£26 1 3

Lyndhurst Railway Station - the milk from the McLellan farm was sent
 to Melbourne from this Station.
Image: The Great Southern Railway: the illustrated history of the building of the line in South Gippsland by Keith Macrae Bowden. (Australian Railway Historical Association, 1970)

Charges that are ignored
According to this statement, Mr M'Lellan and his wife work hard all through the week, and at the end of it are, strictly speaking, less than two pounds in pocket. This is an accurate review of the financial position of a capable dairyman under the conditions that have obtained during the last months, and which are likely to continue for several months longer. 

The question not unnaturally arises, why does the dairyman continue at such a poorly remunerative industry? There are two answers. One is that it is not always an easy matter to get out of a going concern. The other is that, like many other men on the land, this farmer ignores several charges which are essentially a part of the cost of production. For instance, the farm itself is worth from £3300 to £3500. At four and half per cent. this represents £156 per annum. Plant, including implements, horses, vehicles, engines, cans, etc., represents an outlay of £675. As the wear and tear is heavy, depreciation of at least eight per cent. should be allowed for by the owner. In other words, he is content to make a fair return over actual working expenses without paying due regard to those fixed charges which are always a recognised item in any correct balance sheet.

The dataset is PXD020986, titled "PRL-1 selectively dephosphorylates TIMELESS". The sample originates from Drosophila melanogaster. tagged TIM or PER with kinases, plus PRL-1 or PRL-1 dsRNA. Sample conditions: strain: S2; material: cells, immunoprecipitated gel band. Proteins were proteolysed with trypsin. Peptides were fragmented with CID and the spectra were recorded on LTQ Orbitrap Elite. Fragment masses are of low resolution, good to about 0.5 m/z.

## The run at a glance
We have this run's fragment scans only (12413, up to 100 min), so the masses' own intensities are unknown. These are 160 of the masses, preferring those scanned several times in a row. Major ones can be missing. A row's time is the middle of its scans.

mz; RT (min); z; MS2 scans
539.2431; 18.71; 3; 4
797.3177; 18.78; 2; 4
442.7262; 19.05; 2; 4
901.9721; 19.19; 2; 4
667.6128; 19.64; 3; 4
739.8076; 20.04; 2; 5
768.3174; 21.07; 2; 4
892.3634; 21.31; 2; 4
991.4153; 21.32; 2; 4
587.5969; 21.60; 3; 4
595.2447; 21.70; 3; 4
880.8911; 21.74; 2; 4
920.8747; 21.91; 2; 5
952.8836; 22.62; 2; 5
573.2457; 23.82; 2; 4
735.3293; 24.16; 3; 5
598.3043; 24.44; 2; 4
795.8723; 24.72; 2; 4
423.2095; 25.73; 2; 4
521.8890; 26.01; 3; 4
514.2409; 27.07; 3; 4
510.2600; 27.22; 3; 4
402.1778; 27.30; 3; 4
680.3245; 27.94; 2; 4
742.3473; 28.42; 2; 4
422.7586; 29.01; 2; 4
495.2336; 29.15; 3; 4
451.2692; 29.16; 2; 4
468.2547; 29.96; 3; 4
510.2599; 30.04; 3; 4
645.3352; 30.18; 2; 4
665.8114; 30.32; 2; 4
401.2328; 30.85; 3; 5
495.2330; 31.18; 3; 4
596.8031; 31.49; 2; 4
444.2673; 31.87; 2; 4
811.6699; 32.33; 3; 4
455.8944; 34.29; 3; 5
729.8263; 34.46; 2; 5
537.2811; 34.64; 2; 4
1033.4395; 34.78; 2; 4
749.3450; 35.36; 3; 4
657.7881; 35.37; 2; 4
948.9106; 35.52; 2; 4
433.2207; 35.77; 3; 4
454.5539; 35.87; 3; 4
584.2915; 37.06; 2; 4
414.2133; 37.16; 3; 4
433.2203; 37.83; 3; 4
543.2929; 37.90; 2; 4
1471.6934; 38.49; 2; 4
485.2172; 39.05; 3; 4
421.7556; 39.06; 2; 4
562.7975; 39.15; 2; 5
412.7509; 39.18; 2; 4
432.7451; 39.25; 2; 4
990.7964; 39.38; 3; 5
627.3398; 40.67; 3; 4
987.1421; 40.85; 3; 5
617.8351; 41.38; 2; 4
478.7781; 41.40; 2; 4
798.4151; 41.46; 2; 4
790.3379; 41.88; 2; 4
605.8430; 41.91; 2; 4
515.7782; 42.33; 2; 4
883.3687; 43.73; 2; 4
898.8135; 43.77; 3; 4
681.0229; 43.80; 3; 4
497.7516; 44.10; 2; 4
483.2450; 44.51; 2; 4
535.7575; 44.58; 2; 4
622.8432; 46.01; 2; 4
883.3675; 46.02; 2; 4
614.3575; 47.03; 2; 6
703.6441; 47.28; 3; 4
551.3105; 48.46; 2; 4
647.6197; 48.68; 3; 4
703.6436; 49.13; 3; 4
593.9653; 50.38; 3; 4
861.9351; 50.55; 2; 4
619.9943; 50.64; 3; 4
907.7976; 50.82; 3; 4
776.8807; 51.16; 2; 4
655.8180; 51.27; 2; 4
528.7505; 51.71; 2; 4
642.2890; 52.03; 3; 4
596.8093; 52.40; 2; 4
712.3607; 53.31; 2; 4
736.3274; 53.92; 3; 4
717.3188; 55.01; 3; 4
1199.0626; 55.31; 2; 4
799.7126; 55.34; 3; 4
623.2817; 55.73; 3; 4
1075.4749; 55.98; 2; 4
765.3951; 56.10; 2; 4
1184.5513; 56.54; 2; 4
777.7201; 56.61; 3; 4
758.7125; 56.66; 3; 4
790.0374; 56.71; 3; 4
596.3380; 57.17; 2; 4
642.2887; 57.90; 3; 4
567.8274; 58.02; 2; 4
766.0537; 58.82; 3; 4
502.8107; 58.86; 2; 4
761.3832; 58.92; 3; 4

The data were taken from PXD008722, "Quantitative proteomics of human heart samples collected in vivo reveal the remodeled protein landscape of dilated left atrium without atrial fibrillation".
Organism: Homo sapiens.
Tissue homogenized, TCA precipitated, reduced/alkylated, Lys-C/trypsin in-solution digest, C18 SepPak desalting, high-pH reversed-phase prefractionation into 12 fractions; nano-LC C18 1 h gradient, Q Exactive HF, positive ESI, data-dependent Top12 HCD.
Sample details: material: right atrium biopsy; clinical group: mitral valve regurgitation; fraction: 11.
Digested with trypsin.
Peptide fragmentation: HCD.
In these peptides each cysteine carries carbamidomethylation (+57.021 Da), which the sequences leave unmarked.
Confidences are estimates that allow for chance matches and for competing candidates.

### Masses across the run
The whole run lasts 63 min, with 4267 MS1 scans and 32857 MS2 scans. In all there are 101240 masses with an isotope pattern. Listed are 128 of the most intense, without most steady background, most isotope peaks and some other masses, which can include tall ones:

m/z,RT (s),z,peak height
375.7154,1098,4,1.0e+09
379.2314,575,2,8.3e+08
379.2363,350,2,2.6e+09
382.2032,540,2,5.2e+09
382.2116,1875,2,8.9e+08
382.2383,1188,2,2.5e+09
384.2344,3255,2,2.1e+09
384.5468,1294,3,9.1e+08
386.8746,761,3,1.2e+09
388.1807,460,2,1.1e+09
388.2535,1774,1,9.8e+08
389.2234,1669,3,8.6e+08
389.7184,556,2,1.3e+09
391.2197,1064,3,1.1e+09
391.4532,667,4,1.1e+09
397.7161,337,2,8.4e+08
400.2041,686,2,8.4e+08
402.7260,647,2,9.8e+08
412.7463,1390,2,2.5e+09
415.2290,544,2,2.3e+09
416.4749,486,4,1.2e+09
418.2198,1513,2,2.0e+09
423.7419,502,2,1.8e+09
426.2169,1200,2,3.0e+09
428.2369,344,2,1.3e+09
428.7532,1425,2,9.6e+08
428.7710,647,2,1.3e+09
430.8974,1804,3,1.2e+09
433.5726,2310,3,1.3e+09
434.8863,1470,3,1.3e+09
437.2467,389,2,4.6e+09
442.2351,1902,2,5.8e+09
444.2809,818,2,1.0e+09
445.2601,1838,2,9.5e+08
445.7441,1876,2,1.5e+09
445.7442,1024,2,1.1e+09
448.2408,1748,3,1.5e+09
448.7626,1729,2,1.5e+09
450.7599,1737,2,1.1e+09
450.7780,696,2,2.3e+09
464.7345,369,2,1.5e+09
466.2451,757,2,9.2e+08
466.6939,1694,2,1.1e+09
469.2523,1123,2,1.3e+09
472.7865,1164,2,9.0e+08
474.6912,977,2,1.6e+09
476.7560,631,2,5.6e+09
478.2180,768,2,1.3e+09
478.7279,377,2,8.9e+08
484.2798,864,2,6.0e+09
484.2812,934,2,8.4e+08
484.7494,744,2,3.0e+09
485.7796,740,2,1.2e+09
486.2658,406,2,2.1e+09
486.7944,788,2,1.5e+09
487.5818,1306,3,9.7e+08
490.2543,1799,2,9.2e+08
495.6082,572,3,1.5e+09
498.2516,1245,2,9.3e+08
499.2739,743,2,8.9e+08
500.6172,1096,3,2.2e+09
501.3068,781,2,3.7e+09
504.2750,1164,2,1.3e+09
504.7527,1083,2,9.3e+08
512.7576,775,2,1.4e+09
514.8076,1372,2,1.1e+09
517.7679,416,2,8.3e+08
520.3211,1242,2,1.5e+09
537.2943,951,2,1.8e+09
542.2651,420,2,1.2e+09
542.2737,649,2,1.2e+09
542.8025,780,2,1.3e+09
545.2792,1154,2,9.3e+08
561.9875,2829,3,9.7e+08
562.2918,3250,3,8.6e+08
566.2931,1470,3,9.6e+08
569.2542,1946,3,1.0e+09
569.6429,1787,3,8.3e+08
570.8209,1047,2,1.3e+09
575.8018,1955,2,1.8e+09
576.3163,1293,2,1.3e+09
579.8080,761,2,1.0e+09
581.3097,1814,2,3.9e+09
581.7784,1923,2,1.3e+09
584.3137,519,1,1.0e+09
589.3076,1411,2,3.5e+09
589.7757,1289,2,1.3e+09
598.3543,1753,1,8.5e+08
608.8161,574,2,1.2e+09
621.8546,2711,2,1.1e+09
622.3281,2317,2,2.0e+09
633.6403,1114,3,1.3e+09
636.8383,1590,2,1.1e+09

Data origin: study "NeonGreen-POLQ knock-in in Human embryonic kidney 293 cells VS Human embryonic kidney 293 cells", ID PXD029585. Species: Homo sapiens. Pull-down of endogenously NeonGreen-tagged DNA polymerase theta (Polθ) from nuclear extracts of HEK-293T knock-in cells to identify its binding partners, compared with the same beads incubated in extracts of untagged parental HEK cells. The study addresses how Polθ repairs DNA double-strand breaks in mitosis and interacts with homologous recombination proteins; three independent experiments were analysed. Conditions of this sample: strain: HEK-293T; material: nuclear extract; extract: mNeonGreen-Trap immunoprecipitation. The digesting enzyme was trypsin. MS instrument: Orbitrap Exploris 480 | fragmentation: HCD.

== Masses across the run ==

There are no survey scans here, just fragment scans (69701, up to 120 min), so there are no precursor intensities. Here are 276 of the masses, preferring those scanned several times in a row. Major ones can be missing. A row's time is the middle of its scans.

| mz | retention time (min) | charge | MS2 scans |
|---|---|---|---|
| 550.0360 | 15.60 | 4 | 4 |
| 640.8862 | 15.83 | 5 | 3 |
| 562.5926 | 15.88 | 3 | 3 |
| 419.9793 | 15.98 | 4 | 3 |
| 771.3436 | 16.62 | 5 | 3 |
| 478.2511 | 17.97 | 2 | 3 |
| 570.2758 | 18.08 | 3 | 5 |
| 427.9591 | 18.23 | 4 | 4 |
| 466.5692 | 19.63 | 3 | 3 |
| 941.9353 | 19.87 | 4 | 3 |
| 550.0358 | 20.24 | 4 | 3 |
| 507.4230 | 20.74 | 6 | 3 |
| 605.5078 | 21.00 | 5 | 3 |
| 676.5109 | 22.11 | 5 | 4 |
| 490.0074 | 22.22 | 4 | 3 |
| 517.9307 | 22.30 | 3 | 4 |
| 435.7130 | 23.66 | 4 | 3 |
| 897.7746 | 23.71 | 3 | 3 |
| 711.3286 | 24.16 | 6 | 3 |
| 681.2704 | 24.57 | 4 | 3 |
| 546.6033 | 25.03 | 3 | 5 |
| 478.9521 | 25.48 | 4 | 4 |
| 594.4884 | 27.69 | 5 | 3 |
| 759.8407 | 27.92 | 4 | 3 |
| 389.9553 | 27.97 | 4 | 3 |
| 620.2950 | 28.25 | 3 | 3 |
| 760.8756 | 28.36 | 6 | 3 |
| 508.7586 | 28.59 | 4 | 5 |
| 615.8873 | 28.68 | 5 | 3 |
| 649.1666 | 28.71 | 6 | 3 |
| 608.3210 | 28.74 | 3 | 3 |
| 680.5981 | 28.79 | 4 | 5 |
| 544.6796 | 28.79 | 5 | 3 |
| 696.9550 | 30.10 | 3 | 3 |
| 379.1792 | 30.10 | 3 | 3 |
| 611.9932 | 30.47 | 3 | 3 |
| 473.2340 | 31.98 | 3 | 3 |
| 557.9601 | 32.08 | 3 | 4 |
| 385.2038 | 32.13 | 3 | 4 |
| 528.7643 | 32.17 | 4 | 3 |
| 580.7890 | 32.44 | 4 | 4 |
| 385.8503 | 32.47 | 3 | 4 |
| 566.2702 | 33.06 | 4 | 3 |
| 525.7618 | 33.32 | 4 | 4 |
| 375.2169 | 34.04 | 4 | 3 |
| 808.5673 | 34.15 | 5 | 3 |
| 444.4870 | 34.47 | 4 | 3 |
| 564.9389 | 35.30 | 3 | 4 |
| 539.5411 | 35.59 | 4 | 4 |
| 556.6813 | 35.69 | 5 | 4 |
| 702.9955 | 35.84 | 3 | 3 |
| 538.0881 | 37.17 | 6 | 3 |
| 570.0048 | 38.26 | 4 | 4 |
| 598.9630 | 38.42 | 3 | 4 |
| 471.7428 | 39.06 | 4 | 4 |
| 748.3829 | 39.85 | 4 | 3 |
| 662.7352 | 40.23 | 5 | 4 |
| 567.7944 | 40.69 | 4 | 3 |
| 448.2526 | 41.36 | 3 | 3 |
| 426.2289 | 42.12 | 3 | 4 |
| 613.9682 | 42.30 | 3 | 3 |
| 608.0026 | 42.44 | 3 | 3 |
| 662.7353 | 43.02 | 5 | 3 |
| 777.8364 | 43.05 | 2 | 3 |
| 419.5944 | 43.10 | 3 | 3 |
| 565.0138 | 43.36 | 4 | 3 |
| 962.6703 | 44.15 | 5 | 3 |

Labor Problems
It may be argued that Mr McLellan could have reduced his cost of feeding by growing fodder crops on the farm. To some extent this claim would appear to have a sound basis. As a matter of fact, a good area is placed under maize each year, and a portion of the crop is converted into ensilage. But when this point was submitted to Mr. M'Lellan he pointed out that it was impossible to go in for much cultivation nowadays. The labor problem, he avers, will not only prevent the dairyman from extending his cultivation as he would like, but will actually compel him to restrict it. The growing of fodder crops on right lines, their cutting, storing and hand feeding, are all operations calling for a large supply of
reasonable cheap and efficient labor. At the present time this seems to be out of the question; therefore the dairyman will be able to produce less fodder for the regular nutrition of his cows. 

It is pointed out that the claims of the Rural Workers' Union will represent on an average farm a weekly payment of from 70/ to 80/to each adult worker. If the eight hours' principle is cancelled, and overtime and other concessions are allowed-according to the scale formulated by the union-it is pretty safe to say that the average dairyman will have to pay £4 a week for each man he employs. A scrutiny of Mr. M'Lellan's balance sheet will show how impossible it is that his wages should be thus doubled.
(South Bourke and Mornington Journal March 21, 1912, see here.  The article was originally published in The Leader)

Trove list - I have created a list of articles connected to the McLellan family on Trove, access it here.

(1) The Leader, August 8 1908, see here.
(2) The Leader, August 8 1908, see here.
(3) Information in this paragraph comes from 100 Years in Skye 1850-1890, by Dot Morrison (Mornington Family History Society, 2004) 
(4) This information is from 100 Years in Skye 1850-1890, by Dot Morrison, as above and reports on the family in the local papers, see my Trove list, here.
(5) Margaret's death and funeral notice were in The Age, September 15, 1958 and George's death and funeral  notice in The Age of December 3, 1958.

Margaret's funeral notice in The Age September 15, 1958

George's death notice in The Age December 3, 1958

(6) The Leader, August 8 1908, see here.
(7) It is hard to get the columns to line up. The figures show pounds, shillings and pence - hence total expenditure is 24 pounds, ten shillings and no pence and total income is 26 pounds, one shilling and three pence.